Residents also mentioned that the new city manager should have an ability to work with the California Coastal Commission, be ready to deal with the affordable housing requirements from the state, understand the importance of art in the city, and focus on protecting the neighborhoods.

“We would like a more creative, more Laguna-oriented type of management,” Johanna Felder said during the second public discussion. Someone that is “uniquely Laguna.” 

The second community meeting veered off topic while the recruiters addressed a rumor, but it ultimately highlighted the passionate discussion that tends to occur in Laguna Beach. Speakers noted that this type of questioning dialogue is a good example of what the new city manager will have to deal with as the top city staffer in Laguna Beach. 

The right person has to be mature, confident, have thick skin, and choose their battles carefully, Dennis Boyer said during the second meeting.

“Listening to the dialogue tonight, two personal characteristics that stand out to me: Diplomatic skills and a thick skin,” Boyer said. “It’s not for the faint of heart to deal with politics in Laguna.”

Residents also hoped the new employee will genuinely care about the town and want to work to improve it.

“I want a city manager who loves Laguna as much as the residents do,” Michele Monda said during the third public listening session.

The new city manager should be someone the residents can trust and is loyal to what’s best for the community, MJ Abraham agreed during the third meeting.

“It’s extremely important that we hire someone who wants to be here and commits to making a positive difference in our city,” Abraham said.

The person who fits all of those qualifications might be hard to find, some speakers agreed.

Skills required from the city’s next top executive will also need to include being able to navigate the often-fiery and questioning dialogue, as evident from the second recruitment listening session, and balance the needs of people on both sides of the current division in town in an unbiased manner.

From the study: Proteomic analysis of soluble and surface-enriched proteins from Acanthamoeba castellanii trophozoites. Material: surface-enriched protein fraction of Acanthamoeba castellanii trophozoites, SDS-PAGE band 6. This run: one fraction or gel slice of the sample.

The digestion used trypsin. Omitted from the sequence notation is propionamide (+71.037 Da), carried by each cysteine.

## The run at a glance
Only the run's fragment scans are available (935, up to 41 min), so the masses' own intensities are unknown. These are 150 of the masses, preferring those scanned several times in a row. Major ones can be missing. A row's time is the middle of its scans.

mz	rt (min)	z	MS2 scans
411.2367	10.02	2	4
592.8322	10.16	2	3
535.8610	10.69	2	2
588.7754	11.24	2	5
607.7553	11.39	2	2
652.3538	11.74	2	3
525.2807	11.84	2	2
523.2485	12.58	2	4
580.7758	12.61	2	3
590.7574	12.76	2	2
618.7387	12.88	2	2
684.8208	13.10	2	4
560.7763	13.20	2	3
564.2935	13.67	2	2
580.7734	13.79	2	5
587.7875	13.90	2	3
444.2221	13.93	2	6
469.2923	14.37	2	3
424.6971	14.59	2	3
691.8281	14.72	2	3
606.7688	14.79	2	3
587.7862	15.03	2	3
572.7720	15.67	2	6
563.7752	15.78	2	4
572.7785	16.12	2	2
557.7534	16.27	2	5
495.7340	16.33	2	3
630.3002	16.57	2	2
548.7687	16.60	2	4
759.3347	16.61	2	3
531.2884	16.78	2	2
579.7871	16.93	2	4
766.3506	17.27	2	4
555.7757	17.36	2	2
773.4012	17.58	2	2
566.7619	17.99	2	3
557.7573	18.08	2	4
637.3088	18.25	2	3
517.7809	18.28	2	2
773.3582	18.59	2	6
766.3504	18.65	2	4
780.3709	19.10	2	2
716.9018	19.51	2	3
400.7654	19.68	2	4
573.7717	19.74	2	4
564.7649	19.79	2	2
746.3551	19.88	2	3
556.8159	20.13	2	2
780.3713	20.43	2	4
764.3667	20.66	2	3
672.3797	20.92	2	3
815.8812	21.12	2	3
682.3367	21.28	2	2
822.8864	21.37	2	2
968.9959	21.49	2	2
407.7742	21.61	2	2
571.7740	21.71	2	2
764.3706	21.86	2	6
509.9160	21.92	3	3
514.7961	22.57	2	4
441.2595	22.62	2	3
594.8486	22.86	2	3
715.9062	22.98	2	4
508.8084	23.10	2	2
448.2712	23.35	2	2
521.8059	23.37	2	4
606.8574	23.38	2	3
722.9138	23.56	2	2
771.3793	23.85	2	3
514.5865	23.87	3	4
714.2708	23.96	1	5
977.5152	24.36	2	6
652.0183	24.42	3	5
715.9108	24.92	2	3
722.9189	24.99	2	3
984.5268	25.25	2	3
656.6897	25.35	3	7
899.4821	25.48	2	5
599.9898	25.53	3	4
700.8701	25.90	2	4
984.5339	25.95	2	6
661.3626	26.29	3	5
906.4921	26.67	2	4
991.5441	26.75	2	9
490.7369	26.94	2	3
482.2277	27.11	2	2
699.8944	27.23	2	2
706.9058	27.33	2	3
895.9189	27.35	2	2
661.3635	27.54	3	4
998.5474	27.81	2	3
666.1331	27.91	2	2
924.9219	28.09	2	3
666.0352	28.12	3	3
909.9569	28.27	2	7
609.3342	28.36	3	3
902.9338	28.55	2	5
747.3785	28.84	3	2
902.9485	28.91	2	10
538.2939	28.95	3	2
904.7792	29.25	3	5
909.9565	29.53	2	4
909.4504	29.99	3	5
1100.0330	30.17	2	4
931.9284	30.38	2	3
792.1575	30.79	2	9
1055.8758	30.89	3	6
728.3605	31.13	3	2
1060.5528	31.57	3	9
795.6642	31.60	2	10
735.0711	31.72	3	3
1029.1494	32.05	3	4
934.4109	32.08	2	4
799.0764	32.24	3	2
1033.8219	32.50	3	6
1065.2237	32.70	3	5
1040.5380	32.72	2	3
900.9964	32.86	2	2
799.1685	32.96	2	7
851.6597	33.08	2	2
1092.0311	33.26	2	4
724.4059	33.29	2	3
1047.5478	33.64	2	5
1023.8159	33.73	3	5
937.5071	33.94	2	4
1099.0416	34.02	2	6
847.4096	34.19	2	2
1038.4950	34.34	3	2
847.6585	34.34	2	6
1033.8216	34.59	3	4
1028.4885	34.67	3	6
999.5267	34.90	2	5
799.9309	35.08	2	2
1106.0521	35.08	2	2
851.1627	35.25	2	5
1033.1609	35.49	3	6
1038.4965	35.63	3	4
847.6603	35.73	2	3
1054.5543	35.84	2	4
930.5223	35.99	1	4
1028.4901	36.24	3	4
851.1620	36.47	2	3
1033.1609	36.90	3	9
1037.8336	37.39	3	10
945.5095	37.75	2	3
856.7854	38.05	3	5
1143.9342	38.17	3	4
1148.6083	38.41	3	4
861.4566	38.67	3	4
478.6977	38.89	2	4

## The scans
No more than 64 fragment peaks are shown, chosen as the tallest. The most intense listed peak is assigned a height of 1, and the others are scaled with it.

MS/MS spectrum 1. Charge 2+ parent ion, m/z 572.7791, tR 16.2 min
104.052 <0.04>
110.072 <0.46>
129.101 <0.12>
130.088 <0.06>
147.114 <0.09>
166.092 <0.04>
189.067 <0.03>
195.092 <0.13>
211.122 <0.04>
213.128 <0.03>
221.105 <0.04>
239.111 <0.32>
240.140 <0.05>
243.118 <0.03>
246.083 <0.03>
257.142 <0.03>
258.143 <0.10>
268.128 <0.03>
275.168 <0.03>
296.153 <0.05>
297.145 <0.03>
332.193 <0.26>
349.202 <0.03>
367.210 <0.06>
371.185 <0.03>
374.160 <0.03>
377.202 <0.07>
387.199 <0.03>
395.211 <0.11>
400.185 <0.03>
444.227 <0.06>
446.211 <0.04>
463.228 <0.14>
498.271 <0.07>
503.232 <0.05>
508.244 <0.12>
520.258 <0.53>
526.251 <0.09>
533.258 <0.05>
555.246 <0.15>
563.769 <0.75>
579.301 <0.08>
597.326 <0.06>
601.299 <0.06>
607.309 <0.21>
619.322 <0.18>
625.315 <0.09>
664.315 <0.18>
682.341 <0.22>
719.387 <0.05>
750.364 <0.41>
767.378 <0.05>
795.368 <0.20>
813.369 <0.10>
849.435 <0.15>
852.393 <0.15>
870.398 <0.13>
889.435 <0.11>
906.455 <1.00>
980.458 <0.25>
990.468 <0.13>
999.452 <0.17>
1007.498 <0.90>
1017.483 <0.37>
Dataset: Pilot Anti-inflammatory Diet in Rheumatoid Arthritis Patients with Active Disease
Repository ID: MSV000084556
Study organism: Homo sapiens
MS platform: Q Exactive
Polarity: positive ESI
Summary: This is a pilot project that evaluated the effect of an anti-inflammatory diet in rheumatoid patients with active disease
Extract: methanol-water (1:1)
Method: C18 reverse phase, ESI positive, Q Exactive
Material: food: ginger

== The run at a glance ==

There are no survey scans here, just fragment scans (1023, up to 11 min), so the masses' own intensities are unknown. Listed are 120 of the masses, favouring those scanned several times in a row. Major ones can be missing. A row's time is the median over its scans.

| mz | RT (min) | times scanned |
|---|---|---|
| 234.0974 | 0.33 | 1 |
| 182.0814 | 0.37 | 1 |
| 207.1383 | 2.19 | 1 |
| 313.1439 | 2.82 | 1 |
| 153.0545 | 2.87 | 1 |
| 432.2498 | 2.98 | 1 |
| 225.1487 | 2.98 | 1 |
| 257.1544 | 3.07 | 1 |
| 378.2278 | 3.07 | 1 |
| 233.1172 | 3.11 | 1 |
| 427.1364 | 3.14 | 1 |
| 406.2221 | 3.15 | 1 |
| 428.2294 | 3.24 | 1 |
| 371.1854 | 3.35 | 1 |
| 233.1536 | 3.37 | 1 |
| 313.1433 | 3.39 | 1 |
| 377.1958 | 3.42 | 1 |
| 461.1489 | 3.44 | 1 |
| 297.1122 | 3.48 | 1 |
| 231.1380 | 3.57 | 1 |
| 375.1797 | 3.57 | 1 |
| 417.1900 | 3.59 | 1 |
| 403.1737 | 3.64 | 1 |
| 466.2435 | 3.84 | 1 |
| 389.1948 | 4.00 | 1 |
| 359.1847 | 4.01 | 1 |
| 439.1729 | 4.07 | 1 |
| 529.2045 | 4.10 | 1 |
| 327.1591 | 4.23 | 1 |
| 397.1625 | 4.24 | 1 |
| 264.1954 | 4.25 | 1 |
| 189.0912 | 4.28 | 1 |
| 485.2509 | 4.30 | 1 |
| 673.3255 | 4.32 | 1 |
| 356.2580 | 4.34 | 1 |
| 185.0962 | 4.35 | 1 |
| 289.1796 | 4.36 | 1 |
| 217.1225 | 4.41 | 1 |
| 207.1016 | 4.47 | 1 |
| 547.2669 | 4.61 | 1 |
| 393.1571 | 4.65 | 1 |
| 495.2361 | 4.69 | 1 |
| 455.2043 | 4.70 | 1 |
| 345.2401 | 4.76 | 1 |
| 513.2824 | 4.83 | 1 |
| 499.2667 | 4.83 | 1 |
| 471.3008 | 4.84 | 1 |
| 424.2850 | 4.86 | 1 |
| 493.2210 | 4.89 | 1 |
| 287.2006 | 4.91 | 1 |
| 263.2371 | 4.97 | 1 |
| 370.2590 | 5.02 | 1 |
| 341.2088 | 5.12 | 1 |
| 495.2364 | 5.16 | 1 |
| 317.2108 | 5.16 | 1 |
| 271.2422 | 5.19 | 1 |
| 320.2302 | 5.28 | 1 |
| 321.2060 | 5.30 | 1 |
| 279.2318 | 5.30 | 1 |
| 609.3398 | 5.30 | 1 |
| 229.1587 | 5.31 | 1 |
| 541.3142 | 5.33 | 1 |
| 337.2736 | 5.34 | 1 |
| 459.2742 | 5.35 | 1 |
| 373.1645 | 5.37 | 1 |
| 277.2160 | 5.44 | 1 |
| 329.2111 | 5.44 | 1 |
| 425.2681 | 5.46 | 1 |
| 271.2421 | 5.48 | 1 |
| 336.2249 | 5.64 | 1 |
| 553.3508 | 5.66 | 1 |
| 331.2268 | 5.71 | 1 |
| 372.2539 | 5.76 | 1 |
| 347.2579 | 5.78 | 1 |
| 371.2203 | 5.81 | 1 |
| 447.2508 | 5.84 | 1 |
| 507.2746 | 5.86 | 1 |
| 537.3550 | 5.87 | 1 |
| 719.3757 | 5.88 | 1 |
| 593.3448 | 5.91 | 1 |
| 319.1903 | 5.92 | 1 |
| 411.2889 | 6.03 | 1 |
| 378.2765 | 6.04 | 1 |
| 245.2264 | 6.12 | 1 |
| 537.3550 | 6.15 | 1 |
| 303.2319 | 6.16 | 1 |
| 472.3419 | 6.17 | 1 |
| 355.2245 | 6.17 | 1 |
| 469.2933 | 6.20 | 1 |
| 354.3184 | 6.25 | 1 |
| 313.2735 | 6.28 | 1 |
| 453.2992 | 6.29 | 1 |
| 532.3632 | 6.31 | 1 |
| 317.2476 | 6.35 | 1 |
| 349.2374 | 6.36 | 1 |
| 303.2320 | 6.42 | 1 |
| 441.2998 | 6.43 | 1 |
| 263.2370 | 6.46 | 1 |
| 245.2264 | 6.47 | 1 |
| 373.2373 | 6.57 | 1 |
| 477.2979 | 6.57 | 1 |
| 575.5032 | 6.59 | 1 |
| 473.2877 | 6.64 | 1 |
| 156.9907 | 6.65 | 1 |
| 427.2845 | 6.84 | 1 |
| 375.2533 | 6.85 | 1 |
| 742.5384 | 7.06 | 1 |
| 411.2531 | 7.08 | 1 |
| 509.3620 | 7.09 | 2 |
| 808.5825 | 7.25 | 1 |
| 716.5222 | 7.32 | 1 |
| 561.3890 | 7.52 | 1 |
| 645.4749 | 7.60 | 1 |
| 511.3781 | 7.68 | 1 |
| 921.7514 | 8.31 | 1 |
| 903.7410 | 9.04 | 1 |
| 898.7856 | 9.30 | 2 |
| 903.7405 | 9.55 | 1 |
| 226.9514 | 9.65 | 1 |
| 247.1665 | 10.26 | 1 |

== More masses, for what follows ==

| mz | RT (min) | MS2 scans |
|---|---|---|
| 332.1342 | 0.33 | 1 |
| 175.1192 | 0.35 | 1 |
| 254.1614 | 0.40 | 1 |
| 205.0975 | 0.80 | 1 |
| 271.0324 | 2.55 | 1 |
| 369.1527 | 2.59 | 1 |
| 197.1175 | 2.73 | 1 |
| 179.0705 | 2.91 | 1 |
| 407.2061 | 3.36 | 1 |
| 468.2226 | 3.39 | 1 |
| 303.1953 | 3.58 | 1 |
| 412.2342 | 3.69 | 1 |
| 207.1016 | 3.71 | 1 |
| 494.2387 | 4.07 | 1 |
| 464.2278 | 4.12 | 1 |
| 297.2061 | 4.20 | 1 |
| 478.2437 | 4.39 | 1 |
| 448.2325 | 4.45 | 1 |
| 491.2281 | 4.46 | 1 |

“Whoever gets selected needs to be able to navigate, negotiate that divide very astutely because it’s not going away,” Mike Morris said during the third public discussion.

“The challenges that will face the city manager are just immense,” Chris Catsimanes concluded during the third and final listening session. “We need someone that’s got imagination, can think out of the box, and of course all of the other requisites: Working with people, working with factions. And yet, being able to guide us in a way that we come together as a village again, because right now we’re not.”


Council repeals old code provision that criminalizes “profane” language

By SARA HALL

City Council repealed a municipal code provision from 1953 that criminalizes the use of certain language at City Council meetings following an interesting discussion this week.

The provision, which will be removed in its entirety, reads: “Any member of the council, or other person using profane, vulgar, or boisterous language at any meeting, or otherwise interrupting the proceedings, or who refuses to be seated, or cease his remarks when ordered so to do by the mayor or mayor pro tem, shall be guilty of a misdemeanor.”

During the first in-person meeting in about a year, on Tuesday (April 6), Council unanimously approved repealing the outdated item, but not without several speakers first questioning the timing.